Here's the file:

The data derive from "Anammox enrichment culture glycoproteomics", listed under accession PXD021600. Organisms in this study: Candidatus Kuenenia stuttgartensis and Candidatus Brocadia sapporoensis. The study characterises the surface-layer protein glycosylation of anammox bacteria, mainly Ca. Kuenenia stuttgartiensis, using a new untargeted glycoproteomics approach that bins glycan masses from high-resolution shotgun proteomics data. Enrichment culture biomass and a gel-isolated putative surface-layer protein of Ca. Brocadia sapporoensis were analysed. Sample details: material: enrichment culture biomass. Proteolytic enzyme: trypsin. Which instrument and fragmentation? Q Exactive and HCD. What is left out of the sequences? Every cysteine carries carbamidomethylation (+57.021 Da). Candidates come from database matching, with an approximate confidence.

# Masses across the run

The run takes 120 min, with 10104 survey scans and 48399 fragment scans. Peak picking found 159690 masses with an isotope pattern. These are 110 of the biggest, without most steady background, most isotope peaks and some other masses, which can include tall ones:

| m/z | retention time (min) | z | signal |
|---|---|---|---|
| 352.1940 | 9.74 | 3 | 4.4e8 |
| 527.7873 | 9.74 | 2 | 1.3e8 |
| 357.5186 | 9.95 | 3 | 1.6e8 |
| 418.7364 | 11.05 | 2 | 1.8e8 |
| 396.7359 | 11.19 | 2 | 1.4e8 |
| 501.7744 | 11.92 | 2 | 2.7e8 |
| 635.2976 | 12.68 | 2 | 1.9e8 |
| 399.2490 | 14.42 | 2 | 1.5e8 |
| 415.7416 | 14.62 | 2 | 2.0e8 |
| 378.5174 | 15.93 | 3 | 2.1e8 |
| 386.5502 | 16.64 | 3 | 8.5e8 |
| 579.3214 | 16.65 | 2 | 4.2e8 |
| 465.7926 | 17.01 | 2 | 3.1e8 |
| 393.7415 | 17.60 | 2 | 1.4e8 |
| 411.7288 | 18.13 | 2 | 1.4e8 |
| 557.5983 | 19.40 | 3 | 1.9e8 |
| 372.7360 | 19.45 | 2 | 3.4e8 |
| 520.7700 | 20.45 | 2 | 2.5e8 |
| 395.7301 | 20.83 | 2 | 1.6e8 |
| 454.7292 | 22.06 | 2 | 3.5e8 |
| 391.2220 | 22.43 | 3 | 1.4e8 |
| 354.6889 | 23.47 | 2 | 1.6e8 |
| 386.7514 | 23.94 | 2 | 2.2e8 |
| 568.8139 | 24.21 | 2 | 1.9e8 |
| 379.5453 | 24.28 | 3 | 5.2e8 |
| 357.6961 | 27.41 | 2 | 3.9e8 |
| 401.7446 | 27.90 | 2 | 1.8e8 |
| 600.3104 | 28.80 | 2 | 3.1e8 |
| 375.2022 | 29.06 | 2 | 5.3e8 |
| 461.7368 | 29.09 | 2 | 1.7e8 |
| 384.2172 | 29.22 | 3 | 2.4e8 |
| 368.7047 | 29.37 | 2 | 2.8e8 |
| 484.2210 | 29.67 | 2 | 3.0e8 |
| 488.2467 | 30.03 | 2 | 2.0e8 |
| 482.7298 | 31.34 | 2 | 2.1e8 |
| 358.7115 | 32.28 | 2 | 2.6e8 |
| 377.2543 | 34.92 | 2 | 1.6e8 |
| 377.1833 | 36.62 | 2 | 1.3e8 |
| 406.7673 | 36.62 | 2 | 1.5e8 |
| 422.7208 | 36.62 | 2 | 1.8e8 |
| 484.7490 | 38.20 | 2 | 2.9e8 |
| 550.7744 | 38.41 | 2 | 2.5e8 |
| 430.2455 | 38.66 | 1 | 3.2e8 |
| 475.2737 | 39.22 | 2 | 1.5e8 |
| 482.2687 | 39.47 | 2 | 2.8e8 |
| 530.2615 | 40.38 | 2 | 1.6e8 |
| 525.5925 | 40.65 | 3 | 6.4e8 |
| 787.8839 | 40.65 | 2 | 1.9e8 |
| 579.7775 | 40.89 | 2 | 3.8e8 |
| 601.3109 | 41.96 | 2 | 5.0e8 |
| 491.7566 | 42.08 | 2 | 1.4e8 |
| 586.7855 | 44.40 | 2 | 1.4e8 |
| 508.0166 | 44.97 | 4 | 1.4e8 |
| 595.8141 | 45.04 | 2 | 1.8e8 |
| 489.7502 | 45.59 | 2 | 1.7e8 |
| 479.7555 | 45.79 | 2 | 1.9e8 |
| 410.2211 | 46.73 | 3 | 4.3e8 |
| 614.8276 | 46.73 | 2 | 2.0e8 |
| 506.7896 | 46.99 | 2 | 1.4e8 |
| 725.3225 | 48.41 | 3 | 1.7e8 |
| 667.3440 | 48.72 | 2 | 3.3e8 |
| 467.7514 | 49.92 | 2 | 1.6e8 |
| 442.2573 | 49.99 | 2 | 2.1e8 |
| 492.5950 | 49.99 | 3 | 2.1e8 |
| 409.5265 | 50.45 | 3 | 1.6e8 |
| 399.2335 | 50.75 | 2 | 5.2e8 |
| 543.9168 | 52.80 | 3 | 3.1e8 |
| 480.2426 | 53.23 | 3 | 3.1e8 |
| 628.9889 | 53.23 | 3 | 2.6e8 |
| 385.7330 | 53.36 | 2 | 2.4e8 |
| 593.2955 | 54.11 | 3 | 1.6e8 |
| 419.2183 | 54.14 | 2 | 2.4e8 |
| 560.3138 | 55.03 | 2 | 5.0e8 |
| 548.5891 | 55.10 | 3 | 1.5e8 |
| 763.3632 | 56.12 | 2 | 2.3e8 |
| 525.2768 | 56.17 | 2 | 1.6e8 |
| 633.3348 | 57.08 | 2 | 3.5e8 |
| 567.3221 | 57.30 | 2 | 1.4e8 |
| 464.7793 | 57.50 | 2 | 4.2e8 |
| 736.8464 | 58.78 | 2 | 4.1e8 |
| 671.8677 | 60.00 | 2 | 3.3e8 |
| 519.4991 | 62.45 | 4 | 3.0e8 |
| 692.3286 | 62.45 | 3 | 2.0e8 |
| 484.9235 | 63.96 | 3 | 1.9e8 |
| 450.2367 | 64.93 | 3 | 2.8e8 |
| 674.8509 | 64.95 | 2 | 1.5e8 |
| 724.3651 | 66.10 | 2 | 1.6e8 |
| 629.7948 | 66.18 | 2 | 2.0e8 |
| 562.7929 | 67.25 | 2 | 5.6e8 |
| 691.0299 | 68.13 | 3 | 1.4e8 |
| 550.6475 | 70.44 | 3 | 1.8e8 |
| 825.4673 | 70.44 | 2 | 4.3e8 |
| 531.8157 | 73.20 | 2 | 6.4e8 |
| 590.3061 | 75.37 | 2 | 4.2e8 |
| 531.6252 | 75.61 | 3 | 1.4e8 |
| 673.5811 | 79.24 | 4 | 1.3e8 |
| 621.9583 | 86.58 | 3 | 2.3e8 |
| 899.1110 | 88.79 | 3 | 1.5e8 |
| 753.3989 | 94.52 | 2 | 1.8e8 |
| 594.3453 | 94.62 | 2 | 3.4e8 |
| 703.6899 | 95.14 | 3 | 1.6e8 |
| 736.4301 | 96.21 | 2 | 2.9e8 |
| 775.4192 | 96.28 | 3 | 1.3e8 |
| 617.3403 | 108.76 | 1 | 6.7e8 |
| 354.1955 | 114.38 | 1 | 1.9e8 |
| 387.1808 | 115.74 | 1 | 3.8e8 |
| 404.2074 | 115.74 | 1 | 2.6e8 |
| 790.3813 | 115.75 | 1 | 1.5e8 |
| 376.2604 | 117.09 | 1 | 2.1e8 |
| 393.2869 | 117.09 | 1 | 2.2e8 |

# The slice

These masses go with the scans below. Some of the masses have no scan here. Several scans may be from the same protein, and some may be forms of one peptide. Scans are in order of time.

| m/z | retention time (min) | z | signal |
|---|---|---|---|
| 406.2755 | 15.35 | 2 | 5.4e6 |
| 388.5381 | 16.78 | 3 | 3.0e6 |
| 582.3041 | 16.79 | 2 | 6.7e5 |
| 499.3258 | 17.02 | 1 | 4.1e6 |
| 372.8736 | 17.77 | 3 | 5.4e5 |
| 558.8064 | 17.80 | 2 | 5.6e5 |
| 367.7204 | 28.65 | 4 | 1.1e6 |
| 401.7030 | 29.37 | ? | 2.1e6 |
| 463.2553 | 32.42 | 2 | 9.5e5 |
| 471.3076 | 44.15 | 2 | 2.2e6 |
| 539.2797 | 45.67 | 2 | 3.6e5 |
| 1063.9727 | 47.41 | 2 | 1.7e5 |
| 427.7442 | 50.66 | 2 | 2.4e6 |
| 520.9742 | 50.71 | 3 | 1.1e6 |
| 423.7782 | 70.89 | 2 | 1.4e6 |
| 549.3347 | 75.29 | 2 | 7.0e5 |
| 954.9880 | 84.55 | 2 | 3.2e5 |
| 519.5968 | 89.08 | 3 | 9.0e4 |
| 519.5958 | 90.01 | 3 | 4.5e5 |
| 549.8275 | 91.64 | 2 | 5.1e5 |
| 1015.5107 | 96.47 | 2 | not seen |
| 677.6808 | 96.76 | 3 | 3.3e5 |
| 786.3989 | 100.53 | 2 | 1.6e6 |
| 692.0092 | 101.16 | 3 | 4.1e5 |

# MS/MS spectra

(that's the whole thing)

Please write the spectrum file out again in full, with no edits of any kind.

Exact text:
The data derive from "Anammox enrichment culture glycoproteomics", listed under accession PXD021600. Organisms in this study: Candidatus Kuenenia stuttgartensis and Candidatus Brocadia sapporoensis. The study characterises the surface-layer protein glycosylation of anammox bacteria, mainly Ca. Kuenenia stuttgartiensis, using a new untargeted glycoproteomics approach that bins glycan masses from high-resolution shotgun proteomics data. Enrichment culture biomass and a gel-isolated putative surface-layer protein of Ca. Brocadia sapporoensis were analysed. Sample details: material: enrichment culture biomass. Proteolytic enzyme: trypsin. Which instrument and fragmentation? Q Exactive and HCD. What is left out of the sequences? Every cysteine carries carbamidomethylation (+57.021 Da). Candidates come from database matching, with an approximate confidence.

# Masses across the run

The run takes 120 min, with 10104 survey scans and 48399 fragment scans. Peak picking found 159690 masses with an isotope pattern. These are 110 of the biggest, without most steady background, most isotope peaks and some other masses, which can include tall ones:

| m/z | retention time (min) | z | signal |
|---|---|---|---|
| 352.1940 | 9.74 | 3 | 4.4e8 |
| 527.7873 | 9.74 | 2 | 1.3e8 |
| 357.5186 | 9.95 | 3 | 1.6e8 |
| 418.7364 | 11.05 | 2 | 1.8e8 |
| 396.7359 | 11.19 | 2 | 1.4e8 |
| 501.7744 | 11.92 | 2 | 2.7e8 |
| 635.2976 | 12.68 | 2 | 1.9e8 |
| 399.2490 | 14.42 | 2 | 1.5e8 |
| 415.7416 | 14.62 | 2 | 2.0e8 |
| 378.5174 | 15.93 | 3 | 2.1e8 |
| 386.5502 | 16.64 | 3 | 8.5e8 |
| 579.3214 | 16.65 | 2 | 4.2e8 |
| 465.7926 | 17.01 | 2 | 3.1e8 |
| 393.7415 | 17.60 | 2 | 1.4e8 |
| 411.7288 | 18.13 | 2 | 1.4e8 |
| 557.5983 | 19.40 | 3 | 1.9e8 |
| 372.7360 | 19.45 | 2 | 3.4e8 |
| 520.7700 | 20.45 | 2 | 2.5e8 |
| 395.7301 | 20.83 | 2 | 1.6e8 |
| 454.7292 | 22.06 | 2 | 3.5e8 |
| 391.2220 | 22.43 | 3 | 1.4e8 |
| 354.6889 | 23.47 | 2 | 1.6e8 |
| 386.7514 | 23.94 | 2 | 2.2e8 |
| 568.8139 | 24.21 | 2 | 1.9e8 |
| 379.5453 | 24.28 | 3 | 5.2e8 |
| 357.6961 | 27.41 | 2 | 3.9e8 |
| 401.7446 | 27.90 | 2 | 1.8e8 |
| 600.3104 | 28.80 | 2 | 3.1e8 |
| 375.2022 | 29.06 | 2 | 5.3e8 |
| 461.7368 | 29.09 | 2 | 1.7e8 |
| 384.2172 | 29.22 | 3 | 2.4e8 |
| 368.7047 | 29.37 | 2 | 2.8e8 |
| 484.2210 | 29.67 | 2 | 3.0e8 |
| 488.2467 | 30.03 | 2 | 2.0e8 |
| 482.7298 | 31.34 | 2 | 2.1e8 |
| 358.7115 | 32.28 | 2 | 2.6e8 |
| 377.2543 | 34.92 | 2 | 1.6e8 |
| 377.1833 | 36.62 | 2 | 1.3e8 |
| 406.7673 | 36.62 | 2 | 1.5e8 |
| 422.7208 | 36.62 | 2 | 1.8e8 |
| 484.7490 | 38.20 | 2 | 2.9e8 |
| 550.7744 | 38.41 | 2 | 2.5e8 |
| 430.2455 | 38.66 | 1 | 3.2e8 |
| 475.2737 | 39.22 | 2 | 1.5e8 |
| 482.2687 | 39.47 | 2 | 2.8e8 |
| 530.2615 | 40.38 | 2 | 1.6e8 |
| 525.5925 | 40.65 | 3 | 6.4e8 |
| 787.8839 | 40.65 | 2 | 1.9e8 |
| 579.7775 | 40.89 | 2 | 3.8e8 |
| 601.3109 | 41.96 | 2 | 5.0e8 |
| 491.7566 | 42.08 | 2 | 1.4e8 |
| 586.7855 | 44.40 | 2 | 1.4e8 |
| 508.0166 | 44.97 | 4 | 1.4e8 |
| 595.8141 | 45.04 | 2 | 1.8e8 |
| 489.7502 | 45.59 | 2 | 1.7e8 |
| 479.7555 | 45.79 | 2 | 1.9e8 |
| 410.2211 | 46.73 | 3 | 4.3e8 |
| 614.8276 | 46.73 | 2 | 2.0e8 |
| 506.7896 | 46.99 | 2 | 1.4e8 |
| 725.3225 | 48.41 | 3 | 1.7e8 |
| 667.3440 | 48.72 | 2 | 3.3e8 |
| 467.7514 | 49.92 | 2 | 1.6e8 |
| 442.2573 | 49.99 | 2 | 2.1e8 |
| 492.5950 | 49.99 | 3 | 2.1e8 |
| 409.5265 | 50.45 | 3 | 1.6e8 |
| 399.2335 | 50.75 | 2 | 5.2e8 |
| 543.9168 | 52.80 | 3 | 3.1e8 |
| 480.2426 | 53.23 | 3 | 3.1e8 |
| 628.9889 | 53.23 | 3 | 2.6e8 |
| 385.7330 | 53.36 | 2 | 2.4e8 |
| 593.2955 | 54.11 | 3 | 1.6e8 |
| 419.2183 | 54.14 | 2 | 2.4e8 |
| 560.3138 | 55.03 | 2 | 5.0e8 |
| 548.5891 | 55.10 | 3 | 1.5e8 |
| 763.3632 | 56.12 | 2 | 2.3e8 |
| 525.2768 | 56.17 | 2 | 1.6e8 |
| 633.3348 | 57.08 | 2 | 3.5e8 |
| 567.3221 | 57.30 | 2 | 1.4e8 |
| 464.7793 | 57.50 | 2 | 4.2e8 |
| 736.8464 | 58.78 | 2 | 4.1e8 |
| 671.8677 | 60.00 | 2 | 3.3e8 |
| 519.4991 | 62.45 | 4 | 3.0e8 |
| 692.3286 | 62.45 | 3 | 2.0e8 |
| 484.9235 | 63.96 | 3 | 1.9e8 |
| 450.2367 | 64.93 | 3 | 2.8e8 |
| 674.8509 | 64.95 | 2 | 1.5e8 |
| 724.3651 | 66.10 | 2 | 1.6e8 |
| 629.7948 | 66.18 | 2 | 2.0e8 |
| 562.7929 | 67.25 | 2 | 5.6e8 |
| 691.0299 | 68.13 | 3 | 1.4e8 |
| 550.6475 | 70.44 | 3 | 1.8e8 |
| 825.4673 | 70.44 | 2 | 4.3e8 |
| 531.8157 | 73.20 | 2 | 6.4e8 |
| 590.3061 | 75.37 | 2 | 4.2e8 |
| 531.6252 | 75.61 | 3 | 1.4e8 |
| 673.5811 | 79.24 | 4 | 1.3e8 |
| 621.9583 | 86.58 | 3 | 2.3e8 |
| 899.1110 | 88.79 | 3 | 1.5e8 |
| 753.3989 | 94.52 | 2 | 1.8e8 |
| 594.3453 | 94.62 | 2 | 3.4e8 |
| 703.6899 | 95.14 | 3 | 1.6e8 |
| 736.4301 | 96.21 | 2 | 2.9e8 |
| 775.4192 | 96.28 | 3 | 1.3e8 |
| 617.3403 | 108.76 | 1 | 6.7e8 |
| 354.1955 | 114.38 | 1 | 1.9e8 |
| 387.1808 | 115.74 | 1 | 3.8e8 |
| 404.2074 | 115.74 | 1 | 2.6e8 |
| 790.3813 | 115.75 | 1 | 1.5e8 |
| 376.2604 | 117.09 | 1 | 2.1e8 |
| 393.2869 | 117.09 | 1 | 2.2e8 |

# The slice

These masses go with the scans below. Some of the masses have no scan here. Several scans may be from the same protein, and some may be forms of one peptide. Scans are in order of time.

| m/z | retention time (min) | z | signal |
|---|---|---|---|
| 406.2755 | 15.35 | 2 | 5.4e6 |
| 388.5381 | 16.78 | 3 | 3.0e6 |
| 582.3041 | 16.79 | 2 | 6.7e5 |
| 499.3258 | 17.02 | 1 | 4.1e6 |
| 372.8736 | 17.77 | 3 | 5.4e5 |
| 558.8064 | 17.80 | 2 | 5.6e5 |
| 367.7204 | 28.65 | 4 | 1.1e6 |
| 401.7030 | 29.37 | ? | 2.1e6 |
| 463.2553 | 32.42 | 2 | 9.5e5 |
| 471.3076 | 44.15 | 2 | 2.2e6 |
| 539.2797 | 45.67 | 2 | 3.6e5 |
| 1063.9727 | 47.41 | 2 | 1.7e5 |
| 427.7442 | 50.66 | 2 | 2.4e6 |
| 520.9742 | 50.71 | 3 | 1.1e6 |
| 423.7782 | 70.89 | 2 | 1.4e6 |
| 549.3347 | 75.29 | 2 | 7.0e5 |
| 954.9880 | 84.55 | 2 | 3.2e5 |
| 519.5968 | 89.08 | 3 | 9.0e4 |
| 519.5958 | 90.01 | 3 | 4.5e5 |
| 549.8275 | 91.64 | 2 | 5.1e5 |
| 1015.5107 | 96.47 | 2 | not seen |
| 677.6808 | 96.76 | 3 | 3.3e5 |
| 786.3989 | 100.53 | 2 | 1.6e6 |
| 692.0092 | 101.16 | 3 | 4.1e5 |

# MS/MS spectra